Call it catharsis, but it’s the reason I’m writing rather than studying for my media law exam tomorrow.
I really wish people would stop telling me not to swear.
I’m not that girl anymore except in that I am still stubborn when I take up a cause. I don’t exactly remember when or why I told goodie two shoes to “fuck off,” but at some point I must have. So now I’m 20, a junior in college, a year out from entering the real world and I still have people telling me I shouldn’t swear. It is because I’m little? Or I’m a woman and it’s not “lady-like?” Once someone told me it was just because “you’re Devi.” What does that even mean? Is it because those who are close to me consider me to be a nice person (that may or may not actually be true) and for some reason hearing me drop the f-bomb shatters that impression of me? I do not claim to know why, but for some reason countless people summon up their inner mother-spirit to give me a good dose of finger-waggin’ scolding.
It just makes me want to do it more. Now before I go too far, let me clarify: I don’t think people should be swearing all day, everyday (even though, admittedly, I do sometimes). I think that there is a time and place for everything. You just have to judge your audience. You probably shouldn’t be cussing up a storm in a job interview or while you are around young children. That’s just silly. But if you’re sitting there watching the game (or in my case the presidential debate), and you’re with people your age or with whom you are close, I say let it rip.
You may find yourself asking, “Why, Devi, are you trying to start a potty-mouth uprising?”
Well, I’m a an aspiring science writer, so let’s talk science for a second.
in the water for an average of 40 seconds longer than those who didn’t swear. The researchers think that the reason for this is that swearing is something that impacts us on a deep level of our brain, in a structure called the amygdala. The amygdala plays a role in emotional processing and, as a part of what is called the limbic system, it receives inputs from a lot of different brain areas. We know that it’s old (evolutionarily speaking) because it is deep in the brain, and as humans evolved to be smarter and more complex, our brains grew outward.
Researchers also believe that the amygdala plays a role in the primitive “fight or flight response.” That’s the thing that kept your ancestors from getting eaten by a predator even when they had gotten hurt and what keeps you from feeling the pain from running into something when you’re trying to catch a bus. Well, at least not too much pain. That’s because you’ve got that adrenaline pumping and your brain’s priority is to catch that bus (or not get eaten). The researchers in this study think that swearing might be activating that fight or flight response.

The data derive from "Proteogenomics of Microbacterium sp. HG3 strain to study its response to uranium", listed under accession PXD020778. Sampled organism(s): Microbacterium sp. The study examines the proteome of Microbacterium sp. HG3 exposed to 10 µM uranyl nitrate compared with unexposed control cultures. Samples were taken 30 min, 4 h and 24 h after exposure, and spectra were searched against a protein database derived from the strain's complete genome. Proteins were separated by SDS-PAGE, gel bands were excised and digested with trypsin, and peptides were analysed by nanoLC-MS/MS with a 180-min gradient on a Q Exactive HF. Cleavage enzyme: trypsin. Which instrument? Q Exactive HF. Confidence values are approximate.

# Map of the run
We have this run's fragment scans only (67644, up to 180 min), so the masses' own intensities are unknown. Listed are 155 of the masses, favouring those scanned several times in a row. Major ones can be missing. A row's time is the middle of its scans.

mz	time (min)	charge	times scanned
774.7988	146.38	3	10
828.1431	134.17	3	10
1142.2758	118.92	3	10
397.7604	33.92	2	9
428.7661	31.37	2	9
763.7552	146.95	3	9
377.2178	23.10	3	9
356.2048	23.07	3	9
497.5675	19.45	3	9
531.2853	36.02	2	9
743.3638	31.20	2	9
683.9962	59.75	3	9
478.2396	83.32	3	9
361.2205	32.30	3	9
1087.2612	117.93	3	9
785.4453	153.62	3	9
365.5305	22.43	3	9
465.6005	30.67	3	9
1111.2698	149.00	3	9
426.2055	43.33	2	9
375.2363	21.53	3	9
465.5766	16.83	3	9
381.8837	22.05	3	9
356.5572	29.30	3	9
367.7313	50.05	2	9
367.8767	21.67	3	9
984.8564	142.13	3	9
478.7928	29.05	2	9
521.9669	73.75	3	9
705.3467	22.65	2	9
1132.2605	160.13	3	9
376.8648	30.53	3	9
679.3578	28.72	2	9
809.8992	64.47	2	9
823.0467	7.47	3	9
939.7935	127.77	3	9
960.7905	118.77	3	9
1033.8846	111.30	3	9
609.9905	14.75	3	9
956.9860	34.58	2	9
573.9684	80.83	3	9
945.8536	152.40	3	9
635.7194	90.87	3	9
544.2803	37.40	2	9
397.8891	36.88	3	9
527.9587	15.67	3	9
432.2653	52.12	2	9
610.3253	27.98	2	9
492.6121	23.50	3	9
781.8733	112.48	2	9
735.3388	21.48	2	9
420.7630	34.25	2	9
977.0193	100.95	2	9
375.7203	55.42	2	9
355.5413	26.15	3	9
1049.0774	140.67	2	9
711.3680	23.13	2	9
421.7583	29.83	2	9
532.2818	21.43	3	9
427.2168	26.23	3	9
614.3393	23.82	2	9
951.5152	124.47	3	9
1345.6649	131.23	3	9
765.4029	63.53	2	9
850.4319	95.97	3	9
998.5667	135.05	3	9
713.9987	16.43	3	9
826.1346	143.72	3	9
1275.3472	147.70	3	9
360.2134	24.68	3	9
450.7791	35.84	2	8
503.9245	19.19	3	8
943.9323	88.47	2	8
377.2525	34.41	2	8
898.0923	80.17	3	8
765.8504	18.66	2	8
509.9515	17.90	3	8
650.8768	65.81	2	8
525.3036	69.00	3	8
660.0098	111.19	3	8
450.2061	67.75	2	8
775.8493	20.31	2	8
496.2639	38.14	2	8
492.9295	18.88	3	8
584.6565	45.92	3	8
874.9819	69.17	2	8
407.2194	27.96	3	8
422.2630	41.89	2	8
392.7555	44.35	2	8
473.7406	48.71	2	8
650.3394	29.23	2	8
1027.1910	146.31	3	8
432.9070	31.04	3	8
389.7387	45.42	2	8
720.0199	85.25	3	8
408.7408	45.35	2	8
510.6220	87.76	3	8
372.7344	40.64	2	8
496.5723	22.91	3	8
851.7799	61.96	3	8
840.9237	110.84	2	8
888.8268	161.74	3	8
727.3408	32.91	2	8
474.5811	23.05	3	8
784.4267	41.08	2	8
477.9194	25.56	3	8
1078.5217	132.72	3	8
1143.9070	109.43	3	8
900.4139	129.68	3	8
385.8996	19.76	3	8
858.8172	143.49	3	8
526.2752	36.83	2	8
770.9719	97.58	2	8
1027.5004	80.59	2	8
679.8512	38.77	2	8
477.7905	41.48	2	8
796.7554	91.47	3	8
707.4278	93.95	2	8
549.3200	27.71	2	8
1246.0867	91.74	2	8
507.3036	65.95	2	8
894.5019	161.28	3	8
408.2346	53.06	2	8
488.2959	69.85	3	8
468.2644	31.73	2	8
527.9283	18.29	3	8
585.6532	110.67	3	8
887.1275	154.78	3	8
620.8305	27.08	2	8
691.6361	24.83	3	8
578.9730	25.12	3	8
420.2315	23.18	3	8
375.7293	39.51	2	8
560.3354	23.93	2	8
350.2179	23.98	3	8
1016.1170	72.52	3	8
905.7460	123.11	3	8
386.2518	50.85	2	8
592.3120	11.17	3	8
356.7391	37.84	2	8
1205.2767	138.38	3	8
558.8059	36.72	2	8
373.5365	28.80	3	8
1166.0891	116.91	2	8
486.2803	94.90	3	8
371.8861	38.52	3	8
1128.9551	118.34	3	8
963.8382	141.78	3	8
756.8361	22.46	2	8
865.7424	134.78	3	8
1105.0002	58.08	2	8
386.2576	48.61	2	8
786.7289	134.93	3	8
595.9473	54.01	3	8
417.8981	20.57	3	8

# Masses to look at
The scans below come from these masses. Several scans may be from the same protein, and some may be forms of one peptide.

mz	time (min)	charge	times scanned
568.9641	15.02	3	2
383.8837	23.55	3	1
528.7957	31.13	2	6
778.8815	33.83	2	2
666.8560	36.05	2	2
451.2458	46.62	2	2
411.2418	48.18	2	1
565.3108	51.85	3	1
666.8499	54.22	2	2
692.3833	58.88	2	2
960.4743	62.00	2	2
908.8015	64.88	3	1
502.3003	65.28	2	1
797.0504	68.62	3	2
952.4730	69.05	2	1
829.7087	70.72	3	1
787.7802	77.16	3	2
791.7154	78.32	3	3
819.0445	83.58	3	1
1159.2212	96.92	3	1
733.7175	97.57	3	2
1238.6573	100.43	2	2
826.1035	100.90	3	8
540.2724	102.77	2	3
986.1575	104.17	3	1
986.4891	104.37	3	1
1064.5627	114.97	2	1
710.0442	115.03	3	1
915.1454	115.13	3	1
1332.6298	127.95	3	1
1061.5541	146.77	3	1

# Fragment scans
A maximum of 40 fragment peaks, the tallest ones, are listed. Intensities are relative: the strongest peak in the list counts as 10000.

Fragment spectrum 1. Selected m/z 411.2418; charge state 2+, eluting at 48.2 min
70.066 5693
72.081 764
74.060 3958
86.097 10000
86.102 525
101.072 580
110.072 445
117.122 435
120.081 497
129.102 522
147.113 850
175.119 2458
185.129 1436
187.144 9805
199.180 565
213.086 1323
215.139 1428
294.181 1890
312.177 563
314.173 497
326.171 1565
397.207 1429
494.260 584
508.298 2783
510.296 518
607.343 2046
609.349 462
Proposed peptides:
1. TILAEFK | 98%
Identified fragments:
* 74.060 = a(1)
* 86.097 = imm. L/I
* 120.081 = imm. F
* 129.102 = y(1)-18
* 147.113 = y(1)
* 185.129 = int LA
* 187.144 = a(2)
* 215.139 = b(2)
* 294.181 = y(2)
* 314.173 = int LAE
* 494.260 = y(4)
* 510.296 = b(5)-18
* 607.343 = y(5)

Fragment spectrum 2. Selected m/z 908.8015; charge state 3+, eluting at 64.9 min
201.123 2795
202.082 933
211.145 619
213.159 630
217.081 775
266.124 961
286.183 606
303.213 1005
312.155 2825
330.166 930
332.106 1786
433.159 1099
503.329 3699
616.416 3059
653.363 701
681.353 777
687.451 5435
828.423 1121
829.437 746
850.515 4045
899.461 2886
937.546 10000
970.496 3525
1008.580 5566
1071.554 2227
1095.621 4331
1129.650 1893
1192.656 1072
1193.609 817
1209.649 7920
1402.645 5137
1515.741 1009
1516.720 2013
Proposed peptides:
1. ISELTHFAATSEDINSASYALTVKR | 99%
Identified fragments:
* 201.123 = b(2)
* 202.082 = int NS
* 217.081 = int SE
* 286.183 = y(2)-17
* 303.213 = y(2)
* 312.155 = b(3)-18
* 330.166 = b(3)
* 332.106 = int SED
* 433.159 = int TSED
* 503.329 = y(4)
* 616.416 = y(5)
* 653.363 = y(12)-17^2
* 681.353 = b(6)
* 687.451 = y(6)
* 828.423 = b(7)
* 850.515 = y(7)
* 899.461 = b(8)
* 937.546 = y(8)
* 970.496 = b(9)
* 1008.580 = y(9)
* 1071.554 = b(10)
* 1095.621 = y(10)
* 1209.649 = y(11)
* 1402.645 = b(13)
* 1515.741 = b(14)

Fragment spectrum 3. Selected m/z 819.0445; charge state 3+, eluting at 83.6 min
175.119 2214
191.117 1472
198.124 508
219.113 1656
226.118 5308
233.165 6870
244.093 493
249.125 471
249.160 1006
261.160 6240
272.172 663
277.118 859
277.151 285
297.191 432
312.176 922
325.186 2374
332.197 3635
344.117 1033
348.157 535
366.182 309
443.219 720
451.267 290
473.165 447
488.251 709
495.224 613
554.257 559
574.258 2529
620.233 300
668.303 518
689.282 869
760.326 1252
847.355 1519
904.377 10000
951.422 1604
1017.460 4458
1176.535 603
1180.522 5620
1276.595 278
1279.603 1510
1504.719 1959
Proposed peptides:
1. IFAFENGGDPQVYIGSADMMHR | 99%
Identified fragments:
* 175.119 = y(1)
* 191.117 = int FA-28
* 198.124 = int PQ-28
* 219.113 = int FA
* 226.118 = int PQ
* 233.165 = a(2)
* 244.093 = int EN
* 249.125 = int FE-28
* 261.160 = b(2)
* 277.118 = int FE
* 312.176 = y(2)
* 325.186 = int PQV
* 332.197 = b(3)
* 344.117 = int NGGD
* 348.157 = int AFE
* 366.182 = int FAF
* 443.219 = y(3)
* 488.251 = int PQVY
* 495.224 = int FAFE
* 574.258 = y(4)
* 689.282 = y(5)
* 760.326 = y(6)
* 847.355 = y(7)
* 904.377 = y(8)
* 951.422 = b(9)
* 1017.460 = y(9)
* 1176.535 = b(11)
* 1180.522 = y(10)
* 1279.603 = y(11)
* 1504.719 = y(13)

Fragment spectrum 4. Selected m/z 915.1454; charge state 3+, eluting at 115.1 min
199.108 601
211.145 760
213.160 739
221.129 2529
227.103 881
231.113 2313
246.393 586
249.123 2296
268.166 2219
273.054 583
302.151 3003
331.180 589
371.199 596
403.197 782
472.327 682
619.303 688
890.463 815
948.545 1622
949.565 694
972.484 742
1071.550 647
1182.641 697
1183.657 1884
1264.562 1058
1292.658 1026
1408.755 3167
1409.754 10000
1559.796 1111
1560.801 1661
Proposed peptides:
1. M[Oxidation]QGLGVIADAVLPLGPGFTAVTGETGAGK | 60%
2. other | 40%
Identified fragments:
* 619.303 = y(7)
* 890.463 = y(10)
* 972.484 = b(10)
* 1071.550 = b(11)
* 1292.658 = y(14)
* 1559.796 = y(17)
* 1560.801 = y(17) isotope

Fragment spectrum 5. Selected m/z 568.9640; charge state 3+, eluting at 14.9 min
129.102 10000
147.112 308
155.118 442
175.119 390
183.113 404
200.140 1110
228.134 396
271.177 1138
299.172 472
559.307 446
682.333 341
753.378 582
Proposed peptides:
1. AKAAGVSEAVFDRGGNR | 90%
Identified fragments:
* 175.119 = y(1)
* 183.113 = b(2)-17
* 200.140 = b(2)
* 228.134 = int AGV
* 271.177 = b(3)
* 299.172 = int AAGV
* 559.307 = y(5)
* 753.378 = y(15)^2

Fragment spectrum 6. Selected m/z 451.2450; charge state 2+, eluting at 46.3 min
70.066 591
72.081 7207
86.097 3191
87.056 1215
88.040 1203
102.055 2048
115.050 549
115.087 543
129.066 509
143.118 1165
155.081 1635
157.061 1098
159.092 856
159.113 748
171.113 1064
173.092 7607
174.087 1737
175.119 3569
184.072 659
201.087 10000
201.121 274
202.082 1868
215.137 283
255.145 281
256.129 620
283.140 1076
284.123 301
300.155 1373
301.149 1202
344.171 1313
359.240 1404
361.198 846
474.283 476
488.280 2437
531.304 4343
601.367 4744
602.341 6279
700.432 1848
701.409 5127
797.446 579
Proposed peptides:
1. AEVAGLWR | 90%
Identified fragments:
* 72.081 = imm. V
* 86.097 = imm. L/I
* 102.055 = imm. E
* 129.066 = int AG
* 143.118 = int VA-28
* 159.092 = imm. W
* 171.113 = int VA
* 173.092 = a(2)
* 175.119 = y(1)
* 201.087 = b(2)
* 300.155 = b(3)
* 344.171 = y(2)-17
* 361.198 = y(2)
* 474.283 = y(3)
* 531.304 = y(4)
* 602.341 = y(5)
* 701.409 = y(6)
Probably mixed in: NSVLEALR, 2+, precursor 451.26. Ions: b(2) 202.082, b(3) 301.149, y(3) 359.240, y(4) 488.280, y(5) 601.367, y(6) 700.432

Even the Mythbusters heard about this one and they confirmed it. So it must be true. I’m kidding - it is important to be a skeptical reader of research. But regardless of whether or not these researchers have the right idea of the mechanism behind swearing alleviating pain, there must be something there. It’s when people get that paper cut or walk into that table that they find themselves instinctively dropping those expletives.
“Okay,” you say. “Blah blah science. But you shouldn’t be swearing consciously. That’s just plain rude.”
Sure. Maybe it is rude. But maybe I’m aiming to be rude. Maybe it makes you uncomfortable or gets your attention. Perhaps that’s what I was going for. As a communicator and as a writer, that’s the thing that I find so important. At some point, someone somewhere decided that there was not a good enough word to convey what they were thinking, so they said something bad. The versatility of swear words is amazing: some of them can function as any part of speech. You can put two together and make an entirely new word that says exactly what you want. You can even say the same word with a different tone and convey a world of emotions: happy, excited, amazed, angry, ashamed, disgusted – the list goes on and on.
I’m a resident assistant in a sophomore college dorm. Once when our building was flooding, I cussed while telling a group of students to evacuate. I was scared shitless. I didn’t know what was going on and I wanted them to leave, but they were trying to make a Snapchat video. So if my yelling “get out right fucking now” got those kids out of what I thought was a really dangerous situation – who cares that I said it? Maybe it was some version of fight or flight, but in that moment my word choice told them that I was not messing around. This was not a joke – they needed to leave.
I’m not saying that people who don’t want to swear should take it up. Or that if it makes you feel uncomfortable you should not say something. That is how people learn their limits. I just want people to stop telling me not to swear because they think it’s weird coming out of my mouth or because I need to be taught manners. There’s something bigger than manners at play here, and it’s this:
As a writer, I have an extreme respect for the power of words. I want to make a career out of crafting them, giving each one its weight and not giving up until every word in this chain says exactly what I want it to say to my reader. If the best word for me to describe my emotion or my world is an expletive, I’m going to use it because I’ve carefully chosen it and determined that it would get my point across best. There’s beauty in that moment when a word makes someone else stop. When I can exactly express my frustration or dismay or euphoria by saying a word. That’s the moment when the other person will hopefully think: “I can’t believe she said that," and then, "Why did she say that?”
That’s when I know you heard me. That moment is fucking amazing.
This site is my way of connecting you to the happenings of my journalistic adventures and the rest of my digital portfolio.